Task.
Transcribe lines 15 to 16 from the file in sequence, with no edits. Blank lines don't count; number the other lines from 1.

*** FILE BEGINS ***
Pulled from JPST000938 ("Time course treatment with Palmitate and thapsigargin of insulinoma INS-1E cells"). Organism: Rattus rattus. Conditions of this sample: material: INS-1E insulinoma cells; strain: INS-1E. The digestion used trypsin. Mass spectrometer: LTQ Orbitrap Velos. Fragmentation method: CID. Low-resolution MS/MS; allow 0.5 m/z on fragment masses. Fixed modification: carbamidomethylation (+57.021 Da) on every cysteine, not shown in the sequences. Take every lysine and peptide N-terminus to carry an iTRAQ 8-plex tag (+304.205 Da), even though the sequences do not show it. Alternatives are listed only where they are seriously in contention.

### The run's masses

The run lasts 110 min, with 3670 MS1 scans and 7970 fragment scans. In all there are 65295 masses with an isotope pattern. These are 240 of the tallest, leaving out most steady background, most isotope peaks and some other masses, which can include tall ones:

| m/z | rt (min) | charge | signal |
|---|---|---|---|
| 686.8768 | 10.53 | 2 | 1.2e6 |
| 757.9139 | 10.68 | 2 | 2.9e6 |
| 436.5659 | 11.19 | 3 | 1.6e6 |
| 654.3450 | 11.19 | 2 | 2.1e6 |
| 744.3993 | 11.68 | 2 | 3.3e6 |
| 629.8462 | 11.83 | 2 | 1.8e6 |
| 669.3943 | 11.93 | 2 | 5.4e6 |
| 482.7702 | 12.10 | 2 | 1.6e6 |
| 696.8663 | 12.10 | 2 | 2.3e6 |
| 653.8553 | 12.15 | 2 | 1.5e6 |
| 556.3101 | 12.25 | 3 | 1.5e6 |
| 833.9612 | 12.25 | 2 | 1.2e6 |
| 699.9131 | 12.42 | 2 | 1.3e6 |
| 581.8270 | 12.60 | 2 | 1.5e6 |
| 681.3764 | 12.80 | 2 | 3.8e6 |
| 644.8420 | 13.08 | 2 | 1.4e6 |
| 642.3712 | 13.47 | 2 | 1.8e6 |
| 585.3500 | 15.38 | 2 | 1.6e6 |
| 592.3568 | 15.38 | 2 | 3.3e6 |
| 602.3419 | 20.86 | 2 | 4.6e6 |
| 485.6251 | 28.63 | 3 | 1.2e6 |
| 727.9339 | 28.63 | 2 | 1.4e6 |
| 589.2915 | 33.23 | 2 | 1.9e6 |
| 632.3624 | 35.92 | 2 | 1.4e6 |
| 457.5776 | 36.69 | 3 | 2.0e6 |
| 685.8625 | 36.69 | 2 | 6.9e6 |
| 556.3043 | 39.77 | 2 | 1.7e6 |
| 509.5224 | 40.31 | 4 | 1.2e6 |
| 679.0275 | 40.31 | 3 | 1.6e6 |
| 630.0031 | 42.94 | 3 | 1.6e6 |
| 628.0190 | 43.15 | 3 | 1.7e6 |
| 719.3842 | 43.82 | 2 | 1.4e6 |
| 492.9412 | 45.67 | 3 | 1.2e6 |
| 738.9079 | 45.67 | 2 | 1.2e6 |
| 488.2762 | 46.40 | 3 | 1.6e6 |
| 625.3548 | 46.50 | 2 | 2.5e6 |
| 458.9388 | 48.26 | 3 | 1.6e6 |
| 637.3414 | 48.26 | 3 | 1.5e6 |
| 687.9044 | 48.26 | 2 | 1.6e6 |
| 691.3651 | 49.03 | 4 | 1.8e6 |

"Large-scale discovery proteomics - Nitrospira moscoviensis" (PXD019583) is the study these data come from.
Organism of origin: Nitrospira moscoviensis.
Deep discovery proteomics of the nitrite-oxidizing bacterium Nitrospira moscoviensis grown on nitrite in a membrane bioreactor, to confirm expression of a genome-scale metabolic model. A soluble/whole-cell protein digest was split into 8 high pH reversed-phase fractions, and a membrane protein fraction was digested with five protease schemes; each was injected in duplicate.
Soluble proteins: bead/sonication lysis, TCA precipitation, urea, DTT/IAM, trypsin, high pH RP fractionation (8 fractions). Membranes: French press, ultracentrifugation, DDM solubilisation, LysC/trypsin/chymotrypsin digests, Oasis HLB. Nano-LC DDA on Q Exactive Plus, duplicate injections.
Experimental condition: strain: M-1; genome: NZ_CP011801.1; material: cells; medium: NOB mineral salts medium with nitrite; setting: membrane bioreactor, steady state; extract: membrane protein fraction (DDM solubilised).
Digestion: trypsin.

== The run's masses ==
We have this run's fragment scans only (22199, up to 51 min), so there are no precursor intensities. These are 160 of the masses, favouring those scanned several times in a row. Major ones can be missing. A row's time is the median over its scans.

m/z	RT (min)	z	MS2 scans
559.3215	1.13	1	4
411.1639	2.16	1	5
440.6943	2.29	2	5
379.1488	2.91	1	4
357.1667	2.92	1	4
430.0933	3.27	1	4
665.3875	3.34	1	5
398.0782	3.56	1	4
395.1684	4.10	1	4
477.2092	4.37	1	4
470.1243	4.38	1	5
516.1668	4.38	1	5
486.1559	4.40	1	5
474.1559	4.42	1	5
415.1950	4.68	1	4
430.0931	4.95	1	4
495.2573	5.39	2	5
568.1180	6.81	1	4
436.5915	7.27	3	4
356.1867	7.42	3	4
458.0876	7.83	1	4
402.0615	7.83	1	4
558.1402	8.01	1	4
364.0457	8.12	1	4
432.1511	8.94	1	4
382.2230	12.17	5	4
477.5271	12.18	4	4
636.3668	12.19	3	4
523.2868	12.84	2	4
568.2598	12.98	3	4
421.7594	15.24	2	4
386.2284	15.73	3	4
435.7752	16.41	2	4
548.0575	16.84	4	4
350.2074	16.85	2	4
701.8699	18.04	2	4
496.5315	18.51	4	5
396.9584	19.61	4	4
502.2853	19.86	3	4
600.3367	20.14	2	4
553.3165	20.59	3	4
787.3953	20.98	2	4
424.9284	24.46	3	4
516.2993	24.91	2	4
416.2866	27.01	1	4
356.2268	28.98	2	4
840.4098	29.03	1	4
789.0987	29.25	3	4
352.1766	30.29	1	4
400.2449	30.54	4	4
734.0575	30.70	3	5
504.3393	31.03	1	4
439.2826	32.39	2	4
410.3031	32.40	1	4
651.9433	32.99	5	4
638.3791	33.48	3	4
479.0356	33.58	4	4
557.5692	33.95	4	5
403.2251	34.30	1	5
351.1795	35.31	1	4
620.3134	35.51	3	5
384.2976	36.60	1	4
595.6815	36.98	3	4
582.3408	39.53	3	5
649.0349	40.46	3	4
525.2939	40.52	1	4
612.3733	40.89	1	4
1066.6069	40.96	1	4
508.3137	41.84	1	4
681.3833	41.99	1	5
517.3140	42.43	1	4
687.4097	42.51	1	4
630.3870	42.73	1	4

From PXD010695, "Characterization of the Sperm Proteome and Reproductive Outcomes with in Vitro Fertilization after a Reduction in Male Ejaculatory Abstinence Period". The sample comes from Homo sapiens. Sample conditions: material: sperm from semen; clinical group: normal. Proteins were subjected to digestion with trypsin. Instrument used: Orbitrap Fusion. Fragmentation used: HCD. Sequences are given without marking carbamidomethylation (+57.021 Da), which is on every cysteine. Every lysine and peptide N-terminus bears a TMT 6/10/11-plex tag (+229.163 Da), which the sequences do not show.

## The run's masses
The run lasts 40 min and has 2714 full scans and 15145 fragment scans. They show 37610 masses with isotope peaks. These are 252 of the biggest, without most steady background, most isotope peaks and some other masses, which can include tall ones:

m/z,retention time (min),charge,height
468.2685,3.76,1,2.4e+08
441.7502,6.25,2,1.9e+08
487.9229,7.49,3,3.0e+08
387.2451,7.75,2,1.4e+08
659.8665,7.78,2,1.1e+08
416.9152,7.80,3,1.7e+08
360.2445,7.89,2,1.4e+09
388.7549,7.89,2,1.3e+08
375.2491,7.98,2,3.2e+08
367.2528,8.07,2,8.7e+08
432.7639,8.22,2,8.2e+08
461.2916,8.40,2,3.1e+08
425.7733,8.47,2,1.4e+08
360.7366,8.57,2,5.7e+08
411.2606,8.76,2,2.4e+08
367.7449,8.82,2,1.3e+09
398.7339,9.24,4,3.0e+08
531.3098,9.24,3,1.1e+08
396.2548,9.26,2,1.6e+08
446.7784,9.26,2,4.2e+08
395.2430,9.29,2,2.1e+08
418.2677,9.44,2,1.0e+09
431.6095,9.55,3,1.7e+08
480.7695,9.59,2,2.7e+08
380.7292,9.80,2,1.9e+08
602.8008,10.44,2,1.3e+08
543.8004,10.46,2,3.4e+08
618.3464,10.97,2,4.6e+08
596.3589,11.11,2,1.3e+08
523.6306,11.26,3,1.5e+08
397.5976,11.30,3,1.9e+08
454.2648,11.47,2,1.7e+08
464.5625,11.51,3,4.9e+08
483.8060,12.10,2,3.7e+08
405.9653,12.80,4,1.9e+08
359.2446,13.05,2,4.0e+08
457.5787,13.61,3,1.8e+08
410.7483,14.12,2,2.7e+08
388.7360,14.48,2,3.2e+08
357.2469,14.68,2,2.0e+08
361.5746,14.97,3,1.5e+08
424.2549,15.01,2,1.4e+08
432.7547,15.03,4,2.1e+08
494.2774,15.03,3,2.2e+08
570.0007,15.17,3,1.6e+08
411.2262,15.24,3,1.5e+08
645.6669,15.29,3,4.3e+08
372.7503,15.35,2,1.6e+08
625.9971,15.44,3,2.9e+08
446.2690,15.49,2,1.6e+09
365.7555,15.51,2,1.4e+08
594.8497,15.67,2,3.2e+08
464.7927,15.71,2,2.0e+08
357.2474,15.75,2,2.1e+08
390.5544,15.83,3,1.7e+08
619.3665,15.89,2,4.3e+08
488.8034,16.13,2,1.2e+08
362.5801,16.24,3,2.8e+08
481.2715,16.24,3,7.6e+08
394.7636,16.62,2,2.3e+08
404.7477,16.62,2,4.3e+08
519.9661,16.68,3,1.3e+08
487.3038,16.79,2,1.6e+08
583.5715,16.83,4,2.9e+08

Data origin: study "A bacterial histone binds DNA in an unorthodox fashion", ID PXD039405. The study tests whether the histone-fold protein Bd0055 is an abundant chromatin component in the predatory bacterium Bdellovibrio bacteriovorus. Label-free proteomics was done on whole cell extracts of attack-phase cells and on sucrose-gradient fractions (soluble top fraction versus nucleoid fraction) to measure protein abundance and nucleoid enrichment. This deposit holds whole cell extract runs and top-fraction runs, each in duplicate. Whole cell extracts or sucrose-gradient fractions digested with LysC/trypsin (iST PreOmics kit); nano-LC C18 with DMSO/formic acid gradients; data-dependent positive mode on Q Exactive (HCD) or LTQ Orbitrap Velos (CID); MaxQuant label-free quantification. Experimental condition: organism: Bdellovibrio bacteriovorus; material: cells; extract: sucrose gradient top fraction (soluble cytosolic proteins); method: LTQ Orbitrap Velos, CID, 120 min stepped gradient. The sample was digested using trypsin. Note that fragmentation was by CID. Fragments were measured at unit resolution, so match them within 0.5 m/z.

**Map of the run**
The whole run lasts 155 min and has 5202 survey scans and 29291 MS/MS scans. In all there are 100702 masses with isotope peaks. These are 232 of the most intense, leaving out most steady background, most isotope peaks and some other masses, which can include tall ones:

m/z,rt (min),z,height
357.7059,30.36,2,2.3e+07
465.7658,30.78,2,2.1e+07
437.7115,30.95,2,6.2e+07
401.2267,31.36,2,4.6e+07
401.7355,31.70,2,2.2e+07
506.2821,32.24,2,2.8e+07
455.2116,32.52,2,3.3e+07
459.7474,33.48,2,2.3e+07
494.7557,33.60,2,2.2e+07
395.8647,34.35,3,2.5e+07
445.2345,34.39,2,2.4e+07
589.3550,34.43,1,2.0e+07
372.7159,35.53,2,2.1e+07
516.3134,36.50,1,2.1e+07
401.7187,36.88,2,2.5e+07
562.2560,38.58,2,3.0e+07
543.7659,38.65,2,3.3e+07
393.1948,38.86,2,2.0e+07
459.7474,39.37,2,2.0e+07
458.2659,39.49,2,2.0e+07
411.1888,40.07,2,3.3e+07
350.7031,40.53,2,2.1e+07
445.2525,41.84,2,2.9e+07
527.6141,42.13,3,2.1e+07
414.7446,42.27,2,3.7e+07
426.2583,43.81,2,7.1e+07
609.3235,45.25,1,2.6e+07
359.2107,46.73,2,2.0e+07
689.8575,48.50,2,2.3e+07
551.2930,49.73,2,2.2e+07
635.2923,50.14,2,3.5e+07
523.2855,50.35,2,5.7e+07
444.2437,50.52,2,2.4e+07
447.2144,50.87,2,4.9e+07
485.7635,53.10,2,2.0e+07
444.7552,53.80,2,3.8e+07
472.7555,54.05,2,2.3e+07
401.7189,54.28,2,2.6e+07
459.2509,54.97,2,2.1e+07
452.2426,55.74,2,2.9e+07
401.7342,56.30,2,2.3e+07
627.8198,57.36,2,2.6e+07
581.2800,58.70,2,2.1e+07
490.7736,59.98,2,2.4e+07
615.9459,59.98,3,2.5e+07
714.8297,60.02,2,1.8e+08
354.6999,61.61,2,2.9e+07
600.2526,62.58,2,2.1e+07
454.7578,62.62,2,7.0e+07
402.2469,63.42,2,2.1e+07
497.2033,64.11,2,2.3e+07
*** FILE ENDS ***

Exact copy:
| 653.8553 | 12.15 | 2 | 1.5e6 |
| 556.3101 | 12.25 | 3 | 1.5e6 |